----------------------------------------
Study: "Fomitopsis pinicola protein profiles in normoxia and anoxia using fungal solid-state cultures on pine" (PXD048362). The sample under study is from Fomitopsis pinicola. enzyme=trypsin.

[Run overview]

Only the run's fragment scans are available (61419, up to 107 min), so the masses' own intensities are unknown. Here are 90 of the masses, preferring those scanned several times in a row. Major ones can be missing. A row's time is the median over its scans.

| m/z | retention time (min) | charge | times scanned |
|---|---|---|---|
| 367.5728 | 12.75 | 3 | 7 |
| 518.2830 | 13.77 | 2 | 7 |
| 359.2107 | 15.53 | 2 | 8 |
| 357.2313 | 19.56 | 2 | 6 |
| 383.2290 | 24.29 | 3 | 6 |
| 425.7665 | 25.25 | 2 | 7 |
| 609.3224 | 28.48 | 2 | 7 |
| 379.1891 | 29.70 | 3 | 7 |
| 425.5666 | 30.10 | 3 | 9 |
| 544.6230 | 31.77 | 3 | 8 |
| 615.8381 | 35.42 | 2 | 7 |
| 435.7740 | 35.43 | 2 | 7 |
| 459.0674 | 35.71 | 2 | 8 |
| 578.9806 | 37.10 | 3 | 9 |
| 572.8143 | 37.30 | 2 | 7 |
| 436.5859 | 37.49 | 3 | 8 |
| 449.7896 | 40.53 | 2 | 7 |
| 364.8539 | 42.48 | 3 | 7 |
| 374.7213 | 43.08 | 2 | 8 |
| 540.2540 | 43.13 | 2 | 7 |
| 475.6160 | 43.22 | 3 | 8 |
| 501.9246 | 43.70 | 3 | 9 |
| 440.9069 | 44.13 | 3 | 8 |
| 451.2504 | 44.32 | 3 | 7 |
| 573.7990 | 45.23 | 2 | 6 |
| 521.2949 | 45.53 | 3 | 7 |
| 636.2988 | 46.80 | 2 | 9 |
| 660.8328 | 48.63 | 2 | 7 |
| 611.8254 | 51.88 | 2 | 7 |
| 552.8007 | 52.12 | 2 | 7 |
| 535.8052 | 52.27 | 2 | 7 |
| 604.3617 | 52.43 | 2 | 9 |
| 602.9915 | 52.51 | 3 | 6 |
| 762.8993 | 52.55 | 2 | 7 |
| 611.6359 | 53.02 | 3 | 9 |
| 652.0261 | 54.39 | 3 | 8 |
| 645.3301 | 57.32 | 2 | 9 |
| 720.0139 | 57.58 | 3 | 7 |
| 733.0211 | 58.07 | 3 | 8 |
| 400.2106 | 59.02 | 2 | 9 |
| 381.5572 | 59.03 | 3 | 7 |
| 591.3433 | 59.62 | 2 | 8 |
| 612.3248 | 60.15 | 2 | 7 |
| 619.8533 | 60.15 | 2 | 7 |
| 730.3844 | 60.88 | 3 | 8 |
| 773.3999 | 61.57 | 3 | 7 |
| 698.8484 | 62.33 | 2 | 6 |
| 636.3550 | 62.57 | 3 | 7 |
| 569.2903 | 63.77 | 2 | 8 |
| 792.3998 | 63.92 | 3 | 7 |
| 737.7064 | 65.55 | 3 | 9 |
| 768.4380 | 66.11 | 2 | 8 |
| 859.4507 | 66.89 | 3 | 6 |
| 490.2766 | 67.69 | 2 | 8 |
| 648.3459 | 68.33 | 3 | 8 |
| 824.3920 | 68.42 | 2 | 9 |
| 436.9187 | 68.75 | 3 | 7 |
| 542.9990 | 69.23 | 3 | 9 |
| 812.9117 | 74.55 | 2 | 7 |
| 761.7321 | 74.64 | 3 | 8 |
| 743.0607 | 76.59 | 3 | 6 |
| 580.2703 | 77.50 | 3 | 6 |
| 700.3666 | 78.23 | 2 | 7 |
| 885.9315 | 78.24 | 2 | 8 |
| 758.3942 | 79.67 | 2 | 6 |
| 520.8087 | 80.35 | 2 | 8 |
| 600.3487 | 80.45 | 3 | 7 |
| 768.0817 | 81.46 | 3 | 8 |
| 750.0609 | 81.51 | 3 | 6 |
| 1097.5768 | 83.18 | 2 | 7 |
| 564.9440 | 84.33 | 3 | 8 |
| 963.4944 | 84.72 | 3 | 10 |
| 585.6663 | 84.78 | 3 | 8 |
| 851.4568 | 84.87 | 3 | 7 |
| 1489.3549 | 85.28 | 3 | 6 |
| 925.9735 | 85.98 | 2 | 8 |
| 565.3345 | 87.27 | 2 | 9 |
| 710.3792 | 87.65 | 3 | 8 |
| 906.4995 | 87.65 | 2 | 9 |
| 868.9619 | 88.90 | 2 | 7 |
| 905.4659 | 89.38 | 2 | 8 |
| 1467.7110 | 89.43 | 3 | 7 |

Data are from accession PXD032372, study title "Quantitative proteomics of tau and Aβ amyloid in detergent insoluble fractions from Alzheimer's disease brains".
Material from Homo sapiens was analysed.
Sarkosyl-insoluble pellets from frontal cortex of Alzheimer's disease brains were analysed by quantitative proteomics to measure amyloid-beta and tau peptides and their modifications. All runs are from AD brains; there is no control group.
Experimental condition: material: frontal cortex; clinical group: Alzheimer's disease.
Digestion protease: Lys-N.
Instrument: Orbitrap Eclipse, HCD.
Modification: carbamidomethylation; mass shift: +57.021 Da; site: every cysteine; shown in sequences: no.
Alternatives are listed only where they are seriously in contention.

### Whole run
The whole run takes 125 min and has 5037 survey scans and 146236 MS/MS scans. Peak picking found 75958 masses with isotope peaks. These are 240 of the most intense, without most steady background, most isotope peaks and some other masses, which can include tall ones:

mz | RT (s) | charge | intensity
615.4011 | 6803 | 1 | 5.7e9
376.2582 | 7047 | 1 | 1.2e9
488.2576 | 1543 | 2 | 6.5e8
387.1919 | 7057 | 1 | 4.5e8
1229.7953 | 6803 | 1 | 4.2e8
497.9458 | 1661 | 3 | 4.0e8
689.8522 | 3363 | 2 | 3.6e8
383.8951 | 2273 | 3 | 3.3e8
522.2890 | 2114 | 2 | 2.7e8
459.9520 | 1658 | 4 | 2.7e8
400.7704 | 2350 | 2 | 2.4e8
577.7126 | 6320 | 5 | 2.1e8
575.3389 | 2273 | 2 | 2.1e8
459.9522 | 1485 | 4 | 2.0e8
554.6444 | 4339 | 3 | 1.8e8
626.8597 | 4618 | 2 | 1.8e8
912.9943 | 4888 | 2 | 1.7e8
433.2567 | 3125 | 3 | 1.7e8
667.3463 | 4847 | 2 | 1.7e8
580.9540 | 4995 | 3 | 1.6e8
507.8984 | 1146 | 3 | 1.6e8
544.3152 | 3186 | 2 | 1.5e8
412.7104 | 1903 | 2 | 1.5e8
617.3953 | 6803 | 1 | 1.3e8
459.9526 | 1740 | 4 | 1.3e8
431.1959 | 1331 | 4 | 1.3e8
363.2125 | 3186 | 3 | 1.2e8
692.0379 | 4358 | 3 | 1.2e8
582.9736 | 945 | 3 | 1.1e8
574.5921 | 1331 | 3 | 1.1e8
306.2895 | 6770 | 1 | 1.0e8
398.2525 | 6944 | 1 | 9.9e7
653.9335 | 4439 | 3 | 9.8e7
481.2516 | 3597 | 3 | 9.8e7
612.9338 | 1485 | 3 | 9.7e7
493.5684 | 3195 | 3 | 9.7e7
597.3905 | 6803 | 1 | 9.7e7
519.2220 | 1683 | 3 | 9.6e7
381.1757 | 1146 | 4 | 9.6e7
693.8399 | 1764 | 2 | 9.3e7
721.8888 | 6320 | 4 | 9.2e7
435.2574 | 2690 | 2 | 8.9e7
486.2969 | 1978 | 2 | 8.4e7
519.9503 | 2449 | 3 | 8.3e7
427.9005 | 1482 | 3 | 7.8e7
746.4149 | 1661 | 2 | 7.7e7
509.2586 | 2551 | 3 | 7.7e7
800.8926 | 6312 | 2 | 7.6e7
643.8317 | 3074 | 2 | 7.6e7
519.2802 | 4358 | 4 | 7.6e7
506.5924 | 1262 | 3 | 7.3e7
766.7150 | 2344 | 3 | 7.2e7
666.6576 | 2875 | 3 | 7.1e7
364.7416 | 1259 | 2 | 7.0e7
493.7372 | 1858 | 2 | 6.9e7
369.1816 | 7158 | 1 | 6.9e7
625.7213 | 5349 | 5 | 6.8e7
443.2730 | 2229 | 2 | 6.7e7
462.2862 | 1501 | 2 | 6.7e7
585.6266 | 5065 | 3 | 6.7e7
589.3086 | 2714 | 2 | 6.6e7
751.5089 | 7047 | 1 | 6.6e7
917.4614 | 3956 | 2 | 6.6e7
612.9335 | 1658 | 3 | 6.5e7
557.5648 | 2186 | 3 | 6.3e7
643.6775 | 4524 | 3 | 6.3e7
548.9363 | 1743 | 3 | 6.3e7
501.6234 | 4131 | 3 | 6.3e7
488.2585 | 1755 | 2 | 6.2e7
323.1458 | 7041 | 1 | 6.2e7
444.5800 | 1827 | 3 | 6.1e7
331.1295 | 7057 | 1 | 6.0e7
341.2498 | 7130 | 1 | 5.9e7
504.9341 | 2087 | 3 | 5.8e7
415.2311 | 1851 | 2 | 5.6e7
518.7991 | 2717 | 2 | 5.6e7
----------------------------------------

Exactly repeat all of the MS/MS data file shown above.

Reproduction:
Study: "Fomitopsis pinicola protein profiles in normoxia and anoxia using fungal solid-state cultures on pine" (PXD048362). The sample under study is from Fomitopsis pinicola. enzyme=trypsin.

[Run overview]

Only the run's fragment scans are available (61419, up to 107 min), so the masses' own intensities are unknown. Here are 90 of the masses, preferring those scanned several times in a row. Major ones can be missing. A row's time is the median over its scans.

| m/z | retention time (min) | charge | times scanned |
|---|---|---|---|
| 367.5728 | 12.75 | 3 | 7 |
| 518.2830 | 13.77 | 2 | 7 |
| 359.2107 | 15.53 | 2 | 8 |
| 357.2313 | 19.56 | 2 | 6 |
| 383.2290 | 24.29 | 3 | 6 |
| 425.7665 | 25.25 | 2 | 7 |
| 609.3224 | 28.48 | 2 | 7 |
| 379.1891 | 29.70 | 3 | 7 |
| 425.5666 | 30.10 | 3 | 9 |
| 544.6230 | 31.77 | 3 | 8 |
| 615.8381 | 35.42 | 2 | 7 |
| 435.7740 | 35.43 | 2 | 7 |
| 459.0674 | 35.71 | 2 | 8 |
| 578.9806 | 37.10 | 3 | 9 |
| 572.8143 | 37.30 | 2 | 7 |
| 436.5859 | 37.49 | 3 | 8 |
| 449.7896 | 40.53 | 2 | 7 |
| 364.8539 | 42.48 | 3 | 7 |
| 374.7213 | 43.08 | 2 | 8 |
| 540.2540 | 43.13 | 2 | 7 |
| 475.6160 | 43.22 | 3 | 8 |
| 501.9246 | 43.70 | 3 | 9 |
| 440.9069 | 44.13 | 3 | 8 |
| 451.2504 | 44.32 | 3 | 7 |
| 573.7990 | 45.23 | 2 | 6 |
| 521.2949 | 45.53 | 3 | 7 |
| 636.2988 | 46.80 | 2 | 9 |
| 660.8328 | 48.63 | 2 | 7 |
| 611.8254 | 51.88 | 2 | 7 |
| 552.8007 | 52.12 | 2 | 7 |
| 535.8052 | 52.27 | 2 | 7 |
| 604.3617 | 52.43 | 2 | 9 |
| 602.9915 | 52.51 | 3 | 6 |
| 762.8993 | 52.55 | 2 | 7 |
| 611.6359 | 53.02 | 3 | 9 |
| 652.0261 | 54.39 | 3 | 8 |
| 645.3301 | 57.32 | 2 | 9 |
| 720.0139 | 57.58 | 3 | 7 |
| 733.0211 | 58.07 | 3 | 8 |
| 400.2106 | 59.02 | 2 | 9 |
| 381.5572 | 59.03 | 3 | 7 |
| 591.3433 | 59.62 | 2 | 8 |
| 612.3248 | 60.15 | 2 | 7 |
| 619.8533 | 60.15 | 2 | 7 |
| 730.3844 | 60.88 | 3 | 8 |
| 773.3999 | 61.57 | 3 | 7 |
| 698.8484 | 62.33 | 2 | 6 |
| 636.3550 | 62.57 | 3 | 7 |
| 569.2903 | 63.77 | 2 | 8 |
| 792.3998 | 63.92 | 3 | 7 |
| 737.7064 | 65.55 | 3 | 9 |
| 768.4380 | 66.11 | 2 | 8 |
| 859.4507 | 66.89 | 3 | 6 |
| 490.2766 | 67.69 | 2 | 8 |
| 648.3459 | 68.33 | 3 | 8 |
| 824.3920 | 68.42 | 2 | 9 |
| 436.9187 | 68.75 | 3 | 7 |
| 542.9990 | 69.23 | 3 | 9 |
| 812.9117 | 74.55 | 2 | 7 |
| 761.7321 | 74.64 | 3 | 8 |
| 743.0607 | 76.59 | 3 | 6 |
| 580.2703 | 77.50 | 3 | 6 |
| 700.3666 | 78.23 | 2 | 7 |
| 885.9315 | 78.24 | 2 | 8 |
| 758.3942 | 79.67 | 2 | 6 |
| 520.8087 | 80.35 | 2 | 8 |
| 600.3487 | 80.45 | 3 | 7 |
| 768.0817 | 81.46 | 3 | 8 |
| 750.0609 | 81.51 | 3 | 6 |
| 1097.5768 | 83.18 | 2 | 7 |
| 564.9440 | 84.33 | 3 | 8 |
| 963.4944 | 84.72 | 3 | 10 |
| 585.6663 | 84.78 | 3 | 8 |
| 851.4568 | 84.87 | 3 | 7 |
| 1489.3549 | 85.28 | 3 | 6 |
| 925.9735 | 85.98 | 2 | 8 |
| 565.3345 | 87.27 | 2 | 9 |
| 710.3792 | 87.65 | 3 | 8 |
| 906.4995 | 87.65 | 2 | 9 |
| 868.9619 | 88.90 | 2 | 7 |
| 905.4659 | 89.38 | 2 | 8 |
| 1467.7110 | 89.43 | 3 | 7 |

Data are from accession PXD032372, study title "Quantitative proteomics of tau and Aβ amyloid in detergent insoluble fractions from Alzheimer's disease brains".
Material from Homo sapiens was analysed.
Sarkosyl-insoluble pellets from frontal cortex of Alzheimer's disease brains were analysed by quantitative proteomics to measure amyloid-beta and tau peptides and their modifications. All runs are from AD brains; there is no control group.
Experimental condition: material: frontal cortex; clinical group: Alzheimer's disease.
Digestion protease: Lys-N.
Instrument: Orbitrap Eclipse, HCD.
Modification: carbamidomethylation; mass shift: +57.021 Da; site: every cysteine; shown in sequences: no.
Alternatives are listed only where they are seriously in contention.

### Whole run
The whole run takes 125 min and has 5037 survey scans and 146236 MS/MS scans. Peak picking found 75958 masses with isotope peaks. These are 240 of the most intense, without most steady background, most isotope peaks and some other masses, which can include tall ones:

mz | RT (s) | charge | intensity
615.4011 | 6803 | 1 | 5.7e9
376.2582 | 7047 | 1 | 1.2e9
488.2576 | 1543 | 2 | 6.5e8
387.1919 | 7057 | 1 | 4.5e8
1229.7953 | 6803 | 1 | 4.2e8
497.9458 | 1661 | 3 | 4.0e8
689.8522 | 3363 | 2 | 3.6e8
383.8951 | 2273 | 3 | 3.3e8
522.2890 | 2114 | 2 | 2.7e8
459.9520 | 1658 | 4 | 2.7e8
400.7704 | 2350 | 2 | 2.4e8
577.7126 | 6320 | 5 | 2.1e8
575.3389 | 2273 | 2 | 2.1e8
459.9522 | 1485 | 4 | 2.0e8
554.6444 | 4339 | 3 | 1.8e8
626.8597 | 4618 | 2 | 1.8e8
912.9943 | 4888 | 2 | 1.7e8
433.2567 | 3125 | 3 | 1.7e8
667.3463 | 4847 | 2 | 1.7e8
580.9540 | 4995 | 3 | 1.6e8
507.8984 | 1146 | 3 | 1.6e8
544.3152 | 3186 | 2 | 1.5e8
412.7104 | 1903 | 2 | 1.5e8
617.3953 | 6803 | 1 | 1.3e8
459.9526 | 1740 | 4 | 1.3e8
431.1959 | 1331 | 4 | 1.3e8
363.2125 | 3186 | 3 | 1.2e8
692.0379 | 4358 | 3 | 1.2e8
582.9736 | 945 | 3 | 1.1e8
574.5921 | 1331 | 3 | 1.1e8
306.2895 | 6770 | 1 | 1.0e8
398.2525 | 6944 | 1 | 9.9e7
653.9335 | 4439 | 3 | 9.8e7
481.2516 | 3597 | 3 | 9.8e7
612.9338 | 1485 | 3 | 9.7e7
493.5684 | 3195 | 3 | 9.7e7
597.3905 | 6803 | 1 | 9.7e7
519.2220 | 1683 | 3 | 9.6e7
381.1757 | 1146 | 4 | 9.6e7
693.8399 | 1764 | 2 | 9.3e7
721.8888 | 6320 | 4 | 9.2e7
435.2574 | 2690 | 2 | 8.9e7
486.2969 | 1978 | 2 | 8.4e7
519.9503 | 2449 | 3 | 8.3e7
427.9005 | 1482 | 3 | 7.8e7
746.4149 | 1661 | 2 | 7.7e7
509.2586 | 2551 | 3 | 7.7e7
800.8926 | 6312 | 2 | 7.6e7
643.8317 | 3074 | 2 | 7.6e7
519.2802 | 4358 | 4 | 7.6e7
506.5924 | 1262 | 3 | 7.3e7
766.7150 | 2344 | 3 | 7.2e7
666.6576 | 2875 | 3 | 7.1e7
364.7416 | 1259 | 2 | 7.0e7
493.7372 | 1858 | 2 | 6.9e7
369.1816 | 7158 | 1 | 6.9e7
625.7213 | 5349 | 5 | 6.8e7
443.2730 | 2229 | 2 | 6.7e7
462.2862 | 1501 | 2 | 6.7e7
585.6266 | 5065 | 3 | 6.7e7
589.3086 | 2714 | 2 | 6.6e7
751.5089 | 7047 | 1 | 6.6e7
917.4614 | 3956 | 2 | 6.6e7
612.9335 | 1658 | 3 | 6.5e7
557.5648 | 2186 | 3 | 6.3e7
643.6775 | 4524 | 3 | 6.3e7
548.9363 | 1743 | 3 | 6.3e7
501.6234 | 4131 | 3 | 6.3e7
488.2585 | 1755 | 2 | 6.2e7
323.1458 | 7041 | 1 | 6.2e7
444.5800 | 1827 | 3 | 6.1e7
331.1295 | 7057 | 1 | 6.0e7
341.2498 | 7130 | 1 | 5.9e7
504.9341 | 2087 | 3 | 5.8e7
415.2311 | 1851 | 2 | 5.6e7
518.7991 | 2717 | 2 | 5.6e7